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Francis Drake, diplomat: 1792-3.

Francis was born in 1764 to the Vicar of Seaton and Beer, also called Francis, and his wife, and had two brothers and one sister. He returned to England from Genoa in 1795 to get married, and went on to have two sons and three daughters. His elder son, another Francis, was given two further Christian names, Horatio and Nelson, to show his admiration of the Admiral. The family had several addresses in England, but settled for a time in Wells, and then at the family home at Yardbury, Colyton.

Watercolour view of Ashe house, Musbury, 'ancient seat of the Drakes', by the Revd. John Swete, from Picturesque Sketches of Devon, 13 February 1795.
Watercolour view of Ashe house, Musbury, 'ancient seat of the Drakes', by the Revd. John Swete, from Picturesque Sketches of Devon, 13 February 1795.

The year 1792 sees Francis Drake as British Chargé d’affaires in Copenhagen, but shortly to move to Venice and then Genoa. He is succeeded at Copenhagen by a Mr Hailes from Warsaw who writes a chatty letter to Drake about his new post and its perplexities.(1700M/CP 146)

A chatty letter from Mr Hailes who has succeeded Francis Drake as Chargé d’Affaires in Copenhagen.


In July 1793 Drake receives from the Foreign Secretary his instructions on his new appointment as envoy to Genoa, and the necessary ciphers so he can send messages back to London in a code no one else can read.

He is to be a vital source of intelligence on the French revolutionary government, and to watch other factions in France. He is also to keep a vigilant eye on any moves by the French to overturn the present rulers at Genoa who are friendly to Britain. He has authority to spend secret service money on intelligence. (1700M/CP 159)

The Foreign Secretary, Lord Grenville, writes to Drake giving him his instructions on his new appointment as envoy to Genoa.


The next month sees a dramatic swing of loyalty in the major French naval port of Toulon, nearly 200 miles to the west of Genoa. The local deputies decide they prefer to serve a King rather than the revolutionaries in Paris and put the city under the protection of the British Admiral Lord Hood, his fleet and troops from friendly countries, e.g. Spain and Sicily.

View of Toulon, which came under British protection for four months in 1793, from volume II of the Naval Chronicle
View of Toulon, which came under British protection for four months in 1793, from volume II of The Naval Chronicle.
Image reproduced courtesy of the Westcountry Studies Library.

Drake receives a letter from his colleague in Madrid commenting that the surrender of Toulon has opened a new and most important scene in his part of the world, and will furnish ample material for his letters to London. (1700M/CP 169)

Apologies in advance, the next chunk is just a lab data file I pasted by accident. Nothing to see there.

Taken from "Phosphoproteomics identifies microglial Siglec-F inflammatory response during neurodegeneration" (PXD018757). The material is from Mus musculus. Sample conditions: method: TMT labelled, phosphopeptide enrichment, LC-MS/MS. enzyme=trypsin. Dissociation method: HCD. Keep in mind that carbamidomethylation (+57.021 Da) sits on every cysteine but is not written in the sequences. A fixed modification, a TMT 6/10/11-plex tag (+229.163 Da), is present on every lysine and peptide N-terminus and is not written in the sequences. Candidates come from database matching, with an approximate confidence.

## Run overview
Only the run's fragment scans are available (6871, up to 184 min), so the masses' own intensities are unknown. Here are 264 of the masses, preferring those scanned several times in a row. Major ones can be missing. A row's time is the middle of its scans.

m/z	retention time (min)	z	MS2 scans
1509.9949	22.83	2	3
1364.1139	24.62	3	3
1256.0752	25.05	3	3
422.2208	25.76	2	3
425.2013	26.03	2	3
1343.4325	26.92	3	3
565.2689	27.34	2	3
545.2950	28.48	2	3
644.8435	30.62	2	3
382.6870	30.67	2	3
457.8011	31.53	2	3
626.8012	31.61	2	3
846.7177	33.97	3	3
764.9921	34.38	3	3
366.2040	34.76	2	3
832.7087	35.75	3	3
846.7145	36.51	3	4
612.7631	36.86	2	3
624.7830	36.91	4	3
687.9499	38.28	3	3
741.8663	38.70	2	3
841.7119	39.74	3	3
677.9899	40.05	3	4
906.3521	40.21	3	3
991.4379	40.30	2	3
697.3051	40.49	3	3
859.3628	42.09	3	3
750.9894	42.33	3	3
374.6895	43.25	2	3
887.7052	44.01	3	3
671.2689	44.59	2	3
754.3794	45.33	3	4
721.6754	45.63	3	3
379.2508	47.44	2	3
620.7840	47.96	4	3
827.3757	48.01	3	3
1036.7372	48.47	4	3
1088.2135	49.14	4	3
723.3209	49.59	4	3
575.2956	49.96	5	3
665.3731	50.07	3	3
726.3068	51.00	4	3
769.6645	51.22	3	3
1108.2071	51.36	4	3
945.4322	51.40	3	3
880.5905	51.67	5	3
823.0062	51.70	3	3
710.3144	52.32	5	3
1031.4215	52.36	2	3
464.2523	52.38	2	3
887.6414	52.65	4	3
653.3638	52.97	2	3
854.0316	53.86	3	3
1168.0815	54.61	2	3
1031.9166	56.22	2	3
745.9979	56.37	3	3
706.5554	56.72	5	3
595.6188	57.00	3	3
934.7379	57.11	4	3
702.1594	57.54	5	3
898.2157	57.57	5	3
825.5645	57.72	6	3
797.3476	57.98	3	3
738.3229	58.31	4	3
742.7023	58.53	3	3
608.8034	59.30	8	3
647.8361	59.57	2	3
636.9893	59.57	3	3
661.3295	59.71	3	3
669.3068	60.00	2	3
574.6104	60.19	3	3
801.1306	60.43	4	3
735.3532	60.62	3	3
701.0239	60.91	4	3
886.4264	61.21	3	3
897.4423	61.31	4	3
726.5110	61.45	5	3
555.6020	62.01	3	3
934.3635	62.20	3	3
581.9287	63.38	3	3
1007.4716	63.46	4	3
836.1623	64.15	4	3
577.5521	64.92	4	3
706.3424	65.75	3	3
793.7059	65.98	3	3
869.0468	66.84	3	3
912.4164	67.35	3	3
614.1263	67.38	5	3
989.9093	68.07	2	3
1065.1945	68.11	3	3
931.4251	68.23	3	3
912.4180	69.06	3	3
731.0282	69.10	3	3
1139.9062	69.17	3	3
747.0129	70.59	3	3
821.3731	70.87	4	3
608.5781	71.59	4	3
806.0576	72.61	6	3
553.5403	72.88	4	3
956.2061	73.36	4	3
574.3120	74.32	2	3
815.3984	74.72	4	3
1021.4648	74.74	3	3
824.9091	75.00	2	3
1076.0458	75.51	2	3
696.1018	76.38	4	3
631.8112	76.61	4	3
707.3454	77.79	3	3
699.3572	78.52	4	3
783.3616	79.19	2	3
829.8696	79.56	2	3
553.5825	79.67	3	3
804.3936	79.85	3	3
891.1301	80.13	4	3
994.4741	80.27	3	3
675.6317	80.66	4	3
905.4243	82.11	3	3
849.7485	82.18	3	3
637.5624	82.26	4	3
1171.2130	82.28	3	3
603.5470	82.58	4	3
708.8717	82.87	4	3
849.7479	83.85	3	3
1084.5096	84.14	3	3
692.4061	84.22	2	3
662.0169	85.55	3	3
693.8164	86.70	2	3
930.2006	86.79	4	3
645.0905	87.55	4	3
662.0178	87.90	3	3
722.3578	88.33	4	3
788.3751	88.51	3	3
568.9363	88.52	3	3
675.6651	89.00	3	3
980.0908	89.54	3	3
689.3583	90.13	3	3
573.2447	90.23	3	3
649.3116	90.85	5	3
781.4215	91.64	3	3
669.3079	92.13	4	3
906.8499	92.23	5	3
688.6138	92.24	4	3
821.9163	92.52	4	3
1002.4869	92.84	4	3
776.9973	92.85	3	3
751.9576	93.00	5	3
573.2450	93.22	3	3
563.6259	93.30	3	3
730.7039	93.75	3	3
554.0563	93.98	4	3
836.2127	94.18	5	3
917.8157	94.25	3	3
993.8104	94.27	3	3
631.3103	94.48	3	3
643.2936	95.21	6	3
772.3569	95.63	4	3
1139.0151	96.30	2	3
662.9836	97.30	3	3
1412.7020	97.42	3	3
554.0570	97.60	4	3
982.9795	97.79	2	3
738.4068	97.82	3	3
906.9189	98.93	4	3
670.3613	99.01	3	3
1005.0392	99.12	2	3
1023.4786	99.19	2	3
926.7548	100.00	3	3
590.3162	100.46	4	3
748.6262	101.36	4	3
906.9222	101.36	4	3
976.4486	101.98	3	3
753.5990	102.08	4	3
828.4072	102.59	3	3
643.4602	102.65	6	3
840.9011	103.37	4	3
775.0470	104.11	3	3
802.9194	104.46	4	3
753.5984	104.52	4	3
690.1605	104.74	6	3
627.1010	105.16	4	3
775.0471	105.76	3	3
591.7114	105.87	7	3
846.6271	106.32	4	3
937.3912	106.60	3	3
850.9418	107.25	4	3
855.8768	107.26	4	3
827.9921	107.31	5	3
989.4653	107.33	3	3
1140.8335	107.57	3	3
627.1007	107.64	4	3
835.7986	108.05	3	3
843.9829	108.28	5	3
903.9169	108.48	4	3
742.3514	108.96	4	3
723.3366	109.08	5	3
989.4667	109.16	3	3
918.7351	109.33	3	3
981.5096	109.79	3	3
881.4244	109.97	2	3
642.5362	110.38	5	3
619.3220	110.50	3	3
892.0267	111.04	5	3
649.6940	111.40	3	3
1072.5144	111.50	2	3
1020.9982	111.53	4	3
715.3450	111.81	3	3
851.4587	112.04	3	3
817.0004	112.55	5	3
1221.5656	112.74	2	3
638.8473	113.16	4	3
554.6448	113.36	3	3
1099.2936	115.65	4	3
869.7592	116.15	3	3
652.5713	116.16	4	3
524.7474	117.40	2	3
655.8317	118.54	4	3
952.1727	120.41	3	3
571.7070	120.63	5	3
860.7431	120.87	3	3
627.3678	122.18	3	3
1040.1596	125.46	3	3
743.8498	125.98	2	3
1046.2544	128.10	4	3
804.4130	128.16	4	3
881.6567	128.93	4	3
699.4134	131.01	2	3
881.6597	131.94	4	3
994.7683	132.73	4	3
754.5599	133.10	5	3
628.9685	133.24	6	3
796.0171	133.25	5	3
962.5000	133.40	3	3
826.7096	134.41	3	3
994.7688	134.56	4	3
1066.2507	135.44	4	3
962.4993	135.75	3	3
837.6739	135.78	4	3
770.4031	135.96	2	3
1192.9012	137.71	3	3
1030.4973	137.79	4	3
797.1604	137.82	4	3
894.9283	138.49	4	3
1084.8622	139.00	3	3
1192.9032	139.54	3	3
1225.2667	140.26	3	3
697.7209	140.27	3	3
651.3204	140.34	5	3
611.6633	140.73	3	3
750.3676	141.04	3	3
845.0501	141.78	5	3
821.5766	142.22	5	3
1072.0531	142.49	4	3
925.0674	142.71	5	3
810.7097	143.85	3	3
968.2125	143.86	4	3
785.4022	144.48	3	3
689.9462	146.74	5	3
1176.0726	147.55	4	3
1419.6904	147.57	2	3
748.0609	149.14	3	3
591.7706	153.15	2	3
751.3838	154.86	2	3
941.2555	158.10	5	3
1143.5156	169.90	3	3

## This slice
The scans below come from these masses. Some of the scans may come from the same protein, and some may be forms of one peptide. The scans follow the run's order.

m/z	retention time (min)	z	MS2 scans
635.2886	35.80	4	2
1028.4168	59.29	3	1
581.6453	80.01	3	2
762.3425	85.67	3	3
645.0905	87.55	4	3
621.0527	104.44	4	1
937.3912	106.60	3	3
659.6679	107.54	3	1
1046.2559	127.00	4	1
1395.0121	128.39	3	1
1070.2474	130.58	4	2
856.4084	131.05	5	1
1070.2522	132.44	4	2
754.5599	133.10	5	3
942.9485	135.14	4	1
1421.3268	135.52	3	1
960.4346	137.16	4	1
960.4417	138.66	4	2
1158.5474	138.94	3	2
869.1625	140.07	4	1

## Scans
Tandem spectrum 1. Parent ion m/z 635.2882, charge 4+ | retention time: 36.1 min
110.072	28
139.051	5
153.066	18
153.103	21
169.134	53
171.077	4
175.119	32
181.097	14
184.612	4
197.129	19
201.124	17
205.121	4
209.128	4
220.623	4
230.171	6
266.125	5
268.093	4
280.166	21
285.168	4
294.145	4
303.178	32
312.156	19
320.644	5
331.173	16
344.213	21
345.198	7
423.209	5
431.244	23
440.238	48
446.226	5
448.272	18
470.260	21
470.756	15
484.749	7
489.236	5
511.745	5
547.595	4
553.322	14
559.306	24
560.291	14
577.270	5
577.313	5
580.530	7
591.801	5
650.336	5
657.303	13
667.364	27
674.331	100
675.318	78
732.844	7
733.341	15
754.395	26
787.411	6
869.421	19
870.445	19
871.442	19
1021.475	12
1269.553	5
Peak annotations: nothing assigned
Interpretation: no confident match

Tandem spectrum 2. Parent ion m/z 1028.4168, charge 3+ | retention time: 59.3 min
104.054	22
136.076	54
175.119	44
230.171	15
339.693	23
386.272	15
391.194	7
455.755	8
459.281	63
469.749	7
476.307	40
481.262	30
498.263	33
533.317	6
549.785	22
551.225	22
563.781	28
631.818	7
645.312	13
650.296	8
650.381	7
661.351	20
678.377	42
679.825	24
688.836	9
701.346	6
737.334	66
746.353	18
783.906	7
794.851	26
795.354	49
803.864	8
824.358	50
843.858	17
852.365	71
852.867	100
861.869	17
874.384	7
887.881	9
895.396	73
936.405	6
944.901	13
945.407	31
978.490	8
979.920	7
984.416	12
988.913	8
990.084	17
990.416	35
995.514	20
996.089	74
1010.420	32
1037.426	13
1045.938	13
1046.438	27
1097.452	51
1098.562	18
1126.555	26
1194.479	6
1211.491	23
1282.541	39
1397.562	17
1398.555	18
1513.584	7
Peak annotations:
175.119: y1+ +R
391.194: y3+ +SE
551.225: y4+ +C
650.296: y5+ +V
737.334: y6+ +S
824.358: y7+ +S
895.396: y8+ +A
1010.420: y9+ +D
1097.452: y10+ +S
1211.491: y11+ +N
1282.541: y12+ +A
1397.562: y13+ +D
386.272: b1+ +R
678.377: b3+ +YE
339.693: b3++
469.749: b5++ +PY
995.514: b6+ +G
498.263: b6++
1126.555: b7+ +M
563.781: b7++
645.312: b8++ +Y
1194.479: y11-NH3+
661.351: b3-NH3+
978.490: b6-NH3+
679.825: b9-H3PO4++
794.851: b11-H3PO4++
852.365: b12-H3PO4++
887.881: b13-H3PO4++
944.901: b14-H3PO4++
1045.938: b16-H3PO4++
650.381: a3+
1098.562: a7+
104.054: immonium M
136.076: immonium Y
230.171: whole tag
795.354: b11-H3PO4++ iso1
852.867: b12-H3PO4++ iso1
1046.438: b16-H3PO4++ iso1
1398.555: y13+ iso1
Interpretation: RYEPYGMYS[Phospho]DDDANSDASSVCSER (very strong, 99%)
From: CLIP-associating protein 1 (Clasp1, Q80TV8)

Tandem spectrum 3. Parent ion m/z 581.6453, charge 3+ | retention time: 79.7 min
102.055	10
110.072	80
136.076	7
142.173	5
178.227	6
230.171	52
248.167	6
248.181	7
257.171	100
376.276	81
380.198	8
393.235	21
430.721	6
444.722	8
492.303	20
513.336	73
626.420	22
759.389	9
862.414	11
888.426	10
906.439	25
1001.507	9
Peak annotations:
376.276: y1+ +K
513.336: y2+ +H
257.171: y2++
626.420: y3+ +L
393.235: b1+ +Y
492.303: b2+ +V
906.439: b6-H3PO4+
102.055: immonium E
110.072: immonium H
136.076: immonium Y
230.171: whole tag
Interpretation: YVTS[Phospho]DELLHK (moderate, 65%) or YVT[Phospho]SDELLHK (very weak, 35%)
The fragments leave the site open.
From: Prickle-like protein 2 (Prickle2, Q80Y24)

Drake's colleague in Madrid writes that 'the surrender of Toulon has opened a new and most important scene in your part of the world, and will no doubt furnish ample materials for your letters'.


This is followed shortly by a letter from Sir William Hamilton in Naples telling Drake that Captain Nelson has arrived there seeking reinforcements for Toulon, that 4,000 troops are on their way, and 2,000 more will be sent. (1700M/CP 172)

A letter from Sir William Hamilton in Naples telling Drake that Captain Nelson has arrived there seeking reinforcements for Toulon, that 4,000 troops are on their way, and 2,000 more will be sent.


Sir William is constantly reminding Drake how much the Court at Naples is backing Britain, and he adds an interesting comment on the financial help available to Lord Hood. The extract below includes a paragraph about Captain Sutton in the Romulus procuring money for Lord Hood's bills. (1700M/CP 172)

This letter from Sir William Hamilton includes a paragraph about Captain Sutton in the Romulus procuring money for Lord Hood's bills.


Early in October Drake learns that the steps he has taken to cut off supplies of corn from Genoa to France and to send food to the Allied forces in Toulon had been noted with approval by the King in London. He is advised to use strong language if necessary with the Genoese to ensure they do not supply the King's enemies. (1700M/CP 176)

Early in October Drake learns that the steps he has taken to cut off supplies of corn from Genoa to France and to send food to the Allied forces in Toulon had been noted with approval by the King in London. Drake is advised to use strong language if necessary with the Genoese to ensure they do not supply the King's enemies.

Visit the next episode in the Drake of Colyton papers, Francis Drake, diplomat: 1793 ~ 1794.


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